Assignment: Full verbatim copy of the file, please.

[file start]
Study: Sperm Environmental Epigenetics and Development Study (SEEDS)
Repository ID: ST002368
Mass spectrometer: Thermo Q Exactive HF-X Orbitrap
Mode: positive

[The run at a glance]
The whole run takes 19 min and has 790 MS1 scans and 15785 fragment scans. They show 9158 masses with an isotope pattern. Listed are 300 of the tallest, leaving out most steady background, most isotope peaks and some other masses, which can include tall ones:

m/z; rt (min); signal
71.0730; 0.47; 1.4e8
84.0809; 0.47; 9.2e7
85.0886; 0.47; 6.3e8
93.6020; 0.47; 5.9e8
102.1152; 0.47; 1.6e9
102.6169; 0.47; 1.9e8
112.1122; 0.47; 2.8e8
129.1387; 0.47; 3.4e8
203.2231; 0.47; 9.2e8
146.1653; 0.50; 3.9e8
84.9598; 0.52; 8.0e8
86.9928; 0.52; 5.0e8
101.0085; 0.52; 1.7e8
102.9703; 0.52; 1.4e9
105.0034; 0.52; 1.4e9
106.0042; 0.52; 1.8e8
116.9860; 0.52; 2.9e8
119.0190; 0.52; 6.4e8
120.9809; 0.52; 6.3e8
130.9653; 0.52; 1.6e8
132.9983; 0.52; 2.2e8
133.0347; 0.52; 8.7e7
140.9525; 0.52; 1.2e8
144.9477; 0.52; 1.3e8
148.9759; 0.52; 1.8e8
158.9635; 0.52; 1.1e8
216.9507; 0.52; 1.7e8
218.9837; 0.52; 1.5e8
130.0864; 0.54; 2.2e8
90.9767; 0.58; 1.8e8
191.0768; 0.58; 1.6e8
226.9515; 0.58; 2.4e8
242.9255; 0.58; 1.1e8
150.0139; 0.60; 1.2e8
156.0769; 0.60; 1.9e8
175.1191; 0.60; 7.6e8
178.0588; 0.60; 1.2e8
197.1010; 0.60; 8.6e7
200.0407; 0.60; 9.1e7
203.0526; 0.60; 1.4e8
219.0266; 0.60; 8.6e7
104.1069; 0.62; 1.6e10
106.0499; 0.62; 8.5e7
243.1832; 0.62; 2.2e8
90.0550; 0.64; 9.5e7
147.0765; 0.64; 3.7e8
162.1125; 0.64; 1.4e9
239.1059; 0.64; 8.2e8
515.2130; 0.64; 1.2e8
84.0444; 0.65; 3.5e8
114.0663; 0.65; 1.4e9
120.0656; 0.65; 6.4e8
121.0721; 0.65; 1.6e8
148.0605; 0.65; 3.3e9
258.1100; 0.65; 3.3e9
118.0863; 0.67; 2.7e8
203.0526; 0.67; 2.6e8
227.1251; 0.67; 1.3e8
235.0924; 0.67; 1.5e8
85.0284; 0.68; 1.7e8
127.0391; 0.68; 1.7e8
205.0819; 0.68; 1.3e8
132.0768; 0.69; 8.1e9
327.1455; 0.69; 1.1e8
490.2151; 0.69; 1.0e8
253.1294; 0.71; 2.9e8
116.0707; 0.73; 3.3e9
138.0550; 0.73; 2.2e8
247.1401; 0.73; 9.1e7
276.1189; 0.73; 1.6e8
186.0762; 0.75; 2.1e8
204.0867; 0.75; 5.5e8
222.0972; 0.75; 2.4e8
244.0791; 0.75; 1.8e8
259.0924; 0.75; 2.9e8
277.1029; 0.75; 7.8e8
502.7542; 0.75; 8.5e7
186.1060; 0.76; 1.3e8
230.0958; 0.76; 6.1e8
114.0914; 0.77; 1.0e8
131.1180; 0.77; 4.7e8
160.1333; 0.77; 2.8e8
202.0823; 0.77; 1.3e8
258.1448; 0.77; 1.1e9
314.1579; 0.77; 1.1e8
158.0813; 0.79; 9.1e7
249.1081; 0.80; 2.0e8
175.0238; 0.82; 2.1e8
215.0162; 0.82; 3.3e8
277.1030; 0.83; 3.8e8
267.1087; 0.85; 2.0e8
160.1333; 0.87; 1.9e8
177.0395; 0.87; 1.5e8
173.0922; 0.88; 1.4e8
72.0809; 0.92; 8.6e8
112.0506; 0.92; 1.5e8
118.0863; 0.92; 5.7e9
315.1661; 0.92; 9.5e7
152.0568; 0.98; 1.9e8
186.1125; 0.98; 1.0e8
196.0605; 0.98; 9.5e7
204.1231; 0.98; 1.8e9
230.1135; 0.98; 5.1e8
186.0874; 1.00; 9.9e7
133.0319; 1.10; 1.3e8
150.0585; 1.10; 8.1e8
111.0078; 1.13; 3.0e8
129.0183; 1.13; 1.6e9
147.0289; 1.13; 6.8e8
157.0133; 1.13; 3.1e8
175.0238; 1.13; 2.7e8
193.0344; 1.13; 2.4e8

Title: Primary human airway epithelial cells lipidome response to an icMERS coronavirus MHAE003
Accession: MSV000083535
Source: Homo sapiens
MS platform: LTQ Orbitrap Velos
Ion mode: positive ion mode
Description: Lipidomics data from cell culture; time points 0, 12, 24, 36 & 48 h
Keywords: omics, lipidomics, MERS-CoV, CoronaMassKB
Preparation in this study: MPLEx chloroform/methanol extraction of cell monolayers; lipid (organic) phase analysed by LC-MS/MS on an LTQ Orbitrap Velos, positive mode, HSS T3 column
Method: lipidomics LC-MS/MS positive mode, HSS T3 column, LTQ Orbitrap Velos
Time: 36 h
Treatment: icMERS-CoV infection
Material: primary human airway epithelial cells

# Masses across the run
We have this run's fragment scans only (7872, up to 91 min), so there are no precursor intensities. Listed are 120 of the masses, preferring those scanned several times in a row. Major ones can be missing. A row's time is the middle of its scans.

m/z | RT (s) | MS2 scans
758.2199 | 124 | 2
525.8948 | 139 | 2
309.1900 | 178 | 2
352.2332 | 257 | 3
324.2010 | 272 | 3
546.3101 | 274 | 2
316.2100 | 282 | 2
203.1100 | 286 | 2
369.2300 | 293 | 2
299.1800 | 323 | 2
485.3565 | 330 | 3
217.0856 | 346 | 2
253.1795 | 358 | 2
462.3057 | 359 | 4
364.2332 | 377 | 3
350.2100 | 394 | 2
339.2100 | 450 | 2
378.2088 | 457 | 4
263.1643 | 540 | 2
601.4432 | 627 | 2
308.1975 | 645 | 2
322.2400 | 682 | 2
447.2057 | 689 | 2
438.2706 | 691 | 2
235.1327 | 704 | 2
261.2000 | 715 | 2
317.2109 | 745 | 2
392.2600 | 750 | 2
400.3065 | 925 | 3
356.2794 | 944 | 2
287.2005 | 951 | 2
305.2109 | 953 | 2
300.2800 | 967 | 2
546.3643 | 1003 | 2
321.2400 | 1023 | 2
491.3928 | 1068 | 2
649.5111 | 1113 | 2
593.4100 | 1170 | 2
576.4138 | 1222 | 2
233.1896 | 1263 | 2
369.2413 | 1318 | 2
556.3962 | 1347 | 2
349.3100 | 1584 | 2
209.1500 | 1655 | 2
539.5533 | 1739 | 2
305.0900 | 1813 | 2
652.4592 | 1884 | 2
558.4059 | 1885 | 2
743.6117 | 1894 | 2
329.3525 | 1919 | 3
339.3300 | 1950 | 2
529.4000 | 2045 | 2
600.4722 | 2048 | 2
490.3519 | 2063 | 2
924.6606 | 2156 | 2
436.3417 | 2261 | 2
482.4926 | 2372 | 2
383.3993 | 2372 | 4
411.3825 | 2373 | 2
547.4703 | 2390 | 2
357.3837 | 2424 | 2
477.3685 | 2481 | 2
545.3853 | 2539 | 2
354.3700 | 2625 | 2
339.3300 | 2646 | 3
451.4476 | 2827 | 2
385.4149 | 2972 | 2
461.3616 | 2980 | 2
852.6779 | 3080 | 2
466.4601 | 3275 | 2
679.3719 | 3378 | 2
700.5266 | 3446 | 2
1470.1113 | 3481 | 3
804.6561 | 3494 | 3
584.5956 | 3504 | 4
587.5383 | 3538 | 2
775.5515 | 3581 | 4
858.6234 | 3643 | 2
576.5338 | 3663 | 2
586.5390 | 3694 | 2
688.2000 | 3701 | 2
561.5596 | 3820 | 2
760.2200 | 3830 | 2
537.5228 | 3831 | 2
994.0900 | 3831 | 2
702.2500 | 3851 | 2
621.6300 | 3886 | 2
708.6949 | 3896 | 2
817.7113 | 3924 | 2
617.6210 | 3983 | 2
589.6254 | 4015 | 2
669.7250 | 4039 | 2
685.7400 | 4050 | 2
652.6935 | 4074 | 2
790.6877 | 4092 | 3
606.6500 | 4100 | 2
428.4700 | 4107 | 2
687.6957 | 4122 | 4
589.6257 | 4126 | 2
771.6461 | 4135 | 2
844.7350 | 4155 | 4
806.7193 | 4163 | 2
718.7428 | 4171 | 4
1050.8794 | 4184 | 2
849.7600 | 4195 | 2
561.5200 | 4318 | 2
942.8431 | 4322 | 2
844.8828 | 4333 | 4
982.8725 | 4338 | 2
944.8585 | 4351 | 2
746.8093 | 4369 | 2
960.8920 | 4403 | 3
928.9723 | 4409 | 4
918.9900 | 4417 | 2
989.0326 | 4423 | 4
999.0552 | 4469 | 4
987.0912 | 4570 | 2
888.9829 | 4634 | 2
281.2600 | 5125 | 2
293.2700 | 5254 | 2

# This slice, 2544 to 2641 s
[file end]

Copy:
Study: Sperm Environmental Epigenetics and Development Study (SEEDS)
Repository ID: ST002368
Mass spectrometer: Thermo Q Exactive HF-X Orbitrap
Mode: positive

[The run at a glance]
The whole run takes 19 min and has 790 MS1 scans and 15785 fragment scans. They show 9158 masses with an isotope pattern. Listed are 300 of the tallest, leaving out most steady background, most isotope peaks and some other masses, which can include tall ones:

m/z; rt (min); signal
71.0730; 0.47; 1.4e8
84.0809; 0.47; 9.2e7
85.0886; 0.47; 6.3e8
93.6020; 0.47; 5.9e8
102.1152; 0.47; 1.6e9
102.6169; 0.47; 1.9e8
112.1122; 0.47; 2.8e8
129.1387; 0.47; 3.4e8
203.2231; 0.47; 9.2e8
146.1653; 0.50; 3.9e8
84.9598; 0.52; 8.0e8
86.9928; 0.52; 5.0e8
101.0085; 0.52; 1.7e8
102.9703; 0.52; 1.4e9
105.0034; 0.52; 1.4e9
106.0042; 0.52; 1.8e8
116.9860; 0.52; 2.9e8
119.0190; 0.52; 6.4e8
120.9809; 0.52; 6.3e8
130.9653; 0.52; 1.6e8
132.9983; 0.52; 2.2e8
133.0347; 0.52; 8.7e7
140.9525; 0.52; 1.2e8
144.9477; 0.52; 1.3e8
148.9759; 0.52; 1.8e8
158.9635; 0.52; 1.1e8
216.9507; 0.52; 1.7e8
218.9837; 0.52; 1.5e8
130.0864; 0.54; 2.2e8
90.9767; 0.58; 1.8e8
191.0768; 0.58; 1.6e8
226.9515; 0.58; 2.4e8
242.9255; 0.58; 1.1e8
150.0139; 0.60; 1.2e8
156.0769; 0.60; 1.9e8
175.1191; 0.60; 7.6e8
178.0588; 0.60; 1.2e8
197.1010; 0.60; 8.6e7
200.0407; 0.60; 9.1e7
203.0526; 0.60; 1.4e8
219.0266; 0.60; 8.6e7
104.1069; 0.62; 1.6e10
106.0499; 0.62; 8.5e7
243.1832; 0.62; 2.2e8
90.0550; 0.64; 9.5e7
147.0765; 0.64; 3.7e8
162.1125; 0.64; 1.4e9
239.1059; 0.64; 8.2e8
515.2130; 0.64; 1.2e8
84.0444; 0.65; 3.5e8
114.0663; 0.65; 1.4e9
120.0656; 0.65; 6.4e8
121.0721; 0.65; 1.6e8
148.0605; 0.65; 3.3e9
258.1100; 0.65; 3.3e9
118.0863; 0.67; 2.7e8
203.0526; 0.67; 2.6e8
227.1251; 0.67; 1.3e8
235.0924; 0.67; 1.5e8
85.0284; 0.68; 1.7e8
127.0391; 0.68; 1.7e8
205.0819; 0.68; 1.3e8
132.0768; 0.69; 8.1e9
327.1455; 0.69; 1.1e8
490.2151; 0.69; 1.0e8
253.1294; 0.71; 2.9e8
116.0707; 0.73; 3.3e9
138.0550; 0.73; 2.2e8
247.1401; 0.73; 9.1e7
276.1189; 0.73; 1.6e8
186.0762; 0.75; 2.1e8
204.0867; 0.75; 5.5e8
222.0972; 0.75; 2.4e8
244.0791; 0.75; 1.8e8
259.0924; 0.75; 2.9e8
277.1029; 0.75; 7.8e8
502.7542; 0.75; 8.5e7
186.1060; 0.76; 1.3e8
230.0958; 0.76; 6.1e8
114.0914; 0.77; 1.0e8
131.1180; 0.77; 4.7e8
160.1333; 0.77; 2.8e8
202.0823; 0.77; 1.3e8
258.1448; 0.77; 1.1e9
314.1579; 0.77; 1.1e8
158.0813; 0.79; 9.1e7
249.1081; 0.80; 2.0e8
175.0238; 0.82; 2.1e8
215.0162; 0.82; 3.3e8
277.1030; 0.83; 3.8e8
267.1087; 0.85; 2.0e8
160.1333; 0.87; 1.9e8
177.0395; 0.87; 1.5e8
173.0922; 0.88; 1.4e8
72.0809; 0.92; 8.6e8
112.0506; 0.92; 1.5e8
118.0863; 0.92; 5.7e9
315.1661; 0.92; 9.5e7
152.0568; 0.98; 1.9e8
186.1125; 0.98; 1.0e8
196.0605; 0.98; 9.5e7
204.1231; 0.98; 1.8e9
230.1135; 0.98; 5.1e8
186.0874; 1.00; 9.9e7
133.0319; 1.10; 1.3e8
150.0585; 1.10; 8.1e8
111.0078; 1.13; 3.0e8
129.0183; 1.13; 1.6e9
147.0289; 1.13; 6.8e8
157.0133; 1.13; 3.1e8
175.0238; 1.13; 2.7e8
193.0344; 1.13; 2.4e8

Title: Primary human airway epithelial cells lipidome response to an icMERS coronavirus MHAE003
Accession: MSV000083535
Source: Homo sapiens
MS platform: LTQ Orbitrap Velos
Ion mode: positive ion mode
Description: Lipidomics data from cell culture; time points 0, 12, 24, 36 & 48 h
Keywords: omics, lipidomics, MERS-CoV, CoronaMassKB
Preparation in this study: MPLEx chloroform/methanol extraction of cell monolayers; lipid (organic) phase analysed by LC-MS/MS on an LTQ Orbitrap Velos, positive mode, HSS T3 column
Method: lipidomics LC-MS/MS positive mode, HSS T3 column, LTQ Orbitrap Velos
Time: 36 h
Treatment: icMERS-CoV infection
Material: primary human airway epithelial cells

# Masses across the run
We have this run's fragment scans only (7872, up to 91 min), so there are no precursor intensities. Listed are 120 of the masses, preferring those scanned several times in a row. Major ones can be missing. A row's time is the middle of its scans.

m/z | RT (s) | MS2 scans
758.2199 | 124 | 2
525.8948 | 139 | 2
309.1900 | 178 | 2
352.2332 | 257 | 3
324.2010 | 272 | 3
546.3101 | 274 | 2
316.2100 | 282 | 2
203.1100 | 286 | 2
369.2300 | 293 | 2
299.1800 | 323 | 2
485.3565 | 330 | 3
217.0856 | 346 | 2
253.1795 | 358 | 2
462.3057 | 359 | 4
364.2332 | 377 | 3
350.2100 | 394 | 2
339.2100 | 450 | 2
378.2088 | 457 | 4
263.1643 | 540 | 2
601.4432 | 627 | 2
308.1975 | 645 | 2
322.2400 | 682 | 2
447.2057 | 689 | 2
438.2706 | 691 | 2
235.1327 | 704 | 2
261.2000 | 715 | 2
317.2109 | 745 | 2
392.2600 | 750 | 2
400.3065 | 925 | 3
356.2794 | 944 | 2
287.2005 | 951 | 2
305.2109 | 953 | 2
300.2800 | 967 | 2
546.3643 | 1003 | 2
321.2400 | 1023 | 2
491.3928 | 1068 | 2
649.5111 | 1113 | 2
593.4100 | 1170 | 2
576.4138 | 1222 | 2
233.1896 | 1263 | 2
369.2413 | 1318 | 2
556.3962 | 1347 | 2
349.3100 | 1584 | 2
209.1500 | 1655 | 2
539.5533 | 1739 | 2
305.0900 | 1813 | 2
652.4592 | 1884 | 2
558.4059 | 1885 | 2
743.6117 | 1894 | 2
329.3525 | 1919 | 3
339.3300 | 1950 | 2
529.4000 | 2045 | 2
600.4722 | 2048 | 2
490.3519 | 2063 | 2
924.6606 | 2156 | 2
436.3417 | 2261 | 2
482.4926 | 2372 | 2
383.3993 | 2372 | 4
411.3825 | 2373 | 2
547.4703 | 2390 | 2
357.3837 | 2424 | 2
477.3685 | 2481 | 2
545.3853 | 2539 | 2
354.3700 | 2625 | 2
339.3300 | 2646 | 3
451.4476 | 2827 | 2
385.4149 | 2972 | 2
461.3616 | 2980 | 2
852.6779 | 3080 | 2
466.4601 | 3275 | 2
679.3719 | 3378 | 2
700.5266 | 3446 | 2
1470.1113 | 3481 | 3
804.6561 | 3494 | 3
584.5956 | 3504 | 4
587.5383 | 3538 | 2
775.5515 | 3581 | 4
858.6234 | 3643 | 2
576.5338 | 3663 | 2
586.5390 | 3694 | 2
688.2000 | 3701 | 2
561.5596 | 3820 | 2
760.2200 | 3830 | 2
537.5228 | 3831 | 2
994.0900 | 3831 | 2
702.2500 | 3851 | 2
621.6300 | 3886 | 2
708.6949 | 3896 | 2
817.7113 | 3924 | 2
617.6210 | 3983 | 2
589.6254 | 4015 | 2
669.7250 | 4039 | 2
685.7400 | 4050 | 2
652.6935 | 4074 | 2
790.6877 | 4092 | 3
606.6500 | 4100 | 2
428.4700 | 4107 | 2
687.6957 | 4122 | 4
589.6257 | 4126 | 2
771.6461 | 4135 | 2
844.7350 | 4155 | 4
806.7193 | 4163 | 2
718.7428 | 4171 | 4
1050.8794 | 4184 | 2
849.7600 | 4195 | 2
561.5200 | 4318 | 2
942.8431 | 4322 | 2
844.8828 | 4333 | 4
982.8725 | 4338 | 2
944.8585 | 4351 | 2
746.8093 | 4369 | 2
960.8920 | 4403 | 3
928.9723 | 4409 | 4
918.9900 | 4417 | 2
989.0326 | 4423 | 4
999.0552 | 4469 | 4
987.0912 | 4570 | 2
888.9829 | 4634 | 2
281.2600 | 5125 | 2
293.2700 | 5254 | 2

# This slice, 2544 to 2641 s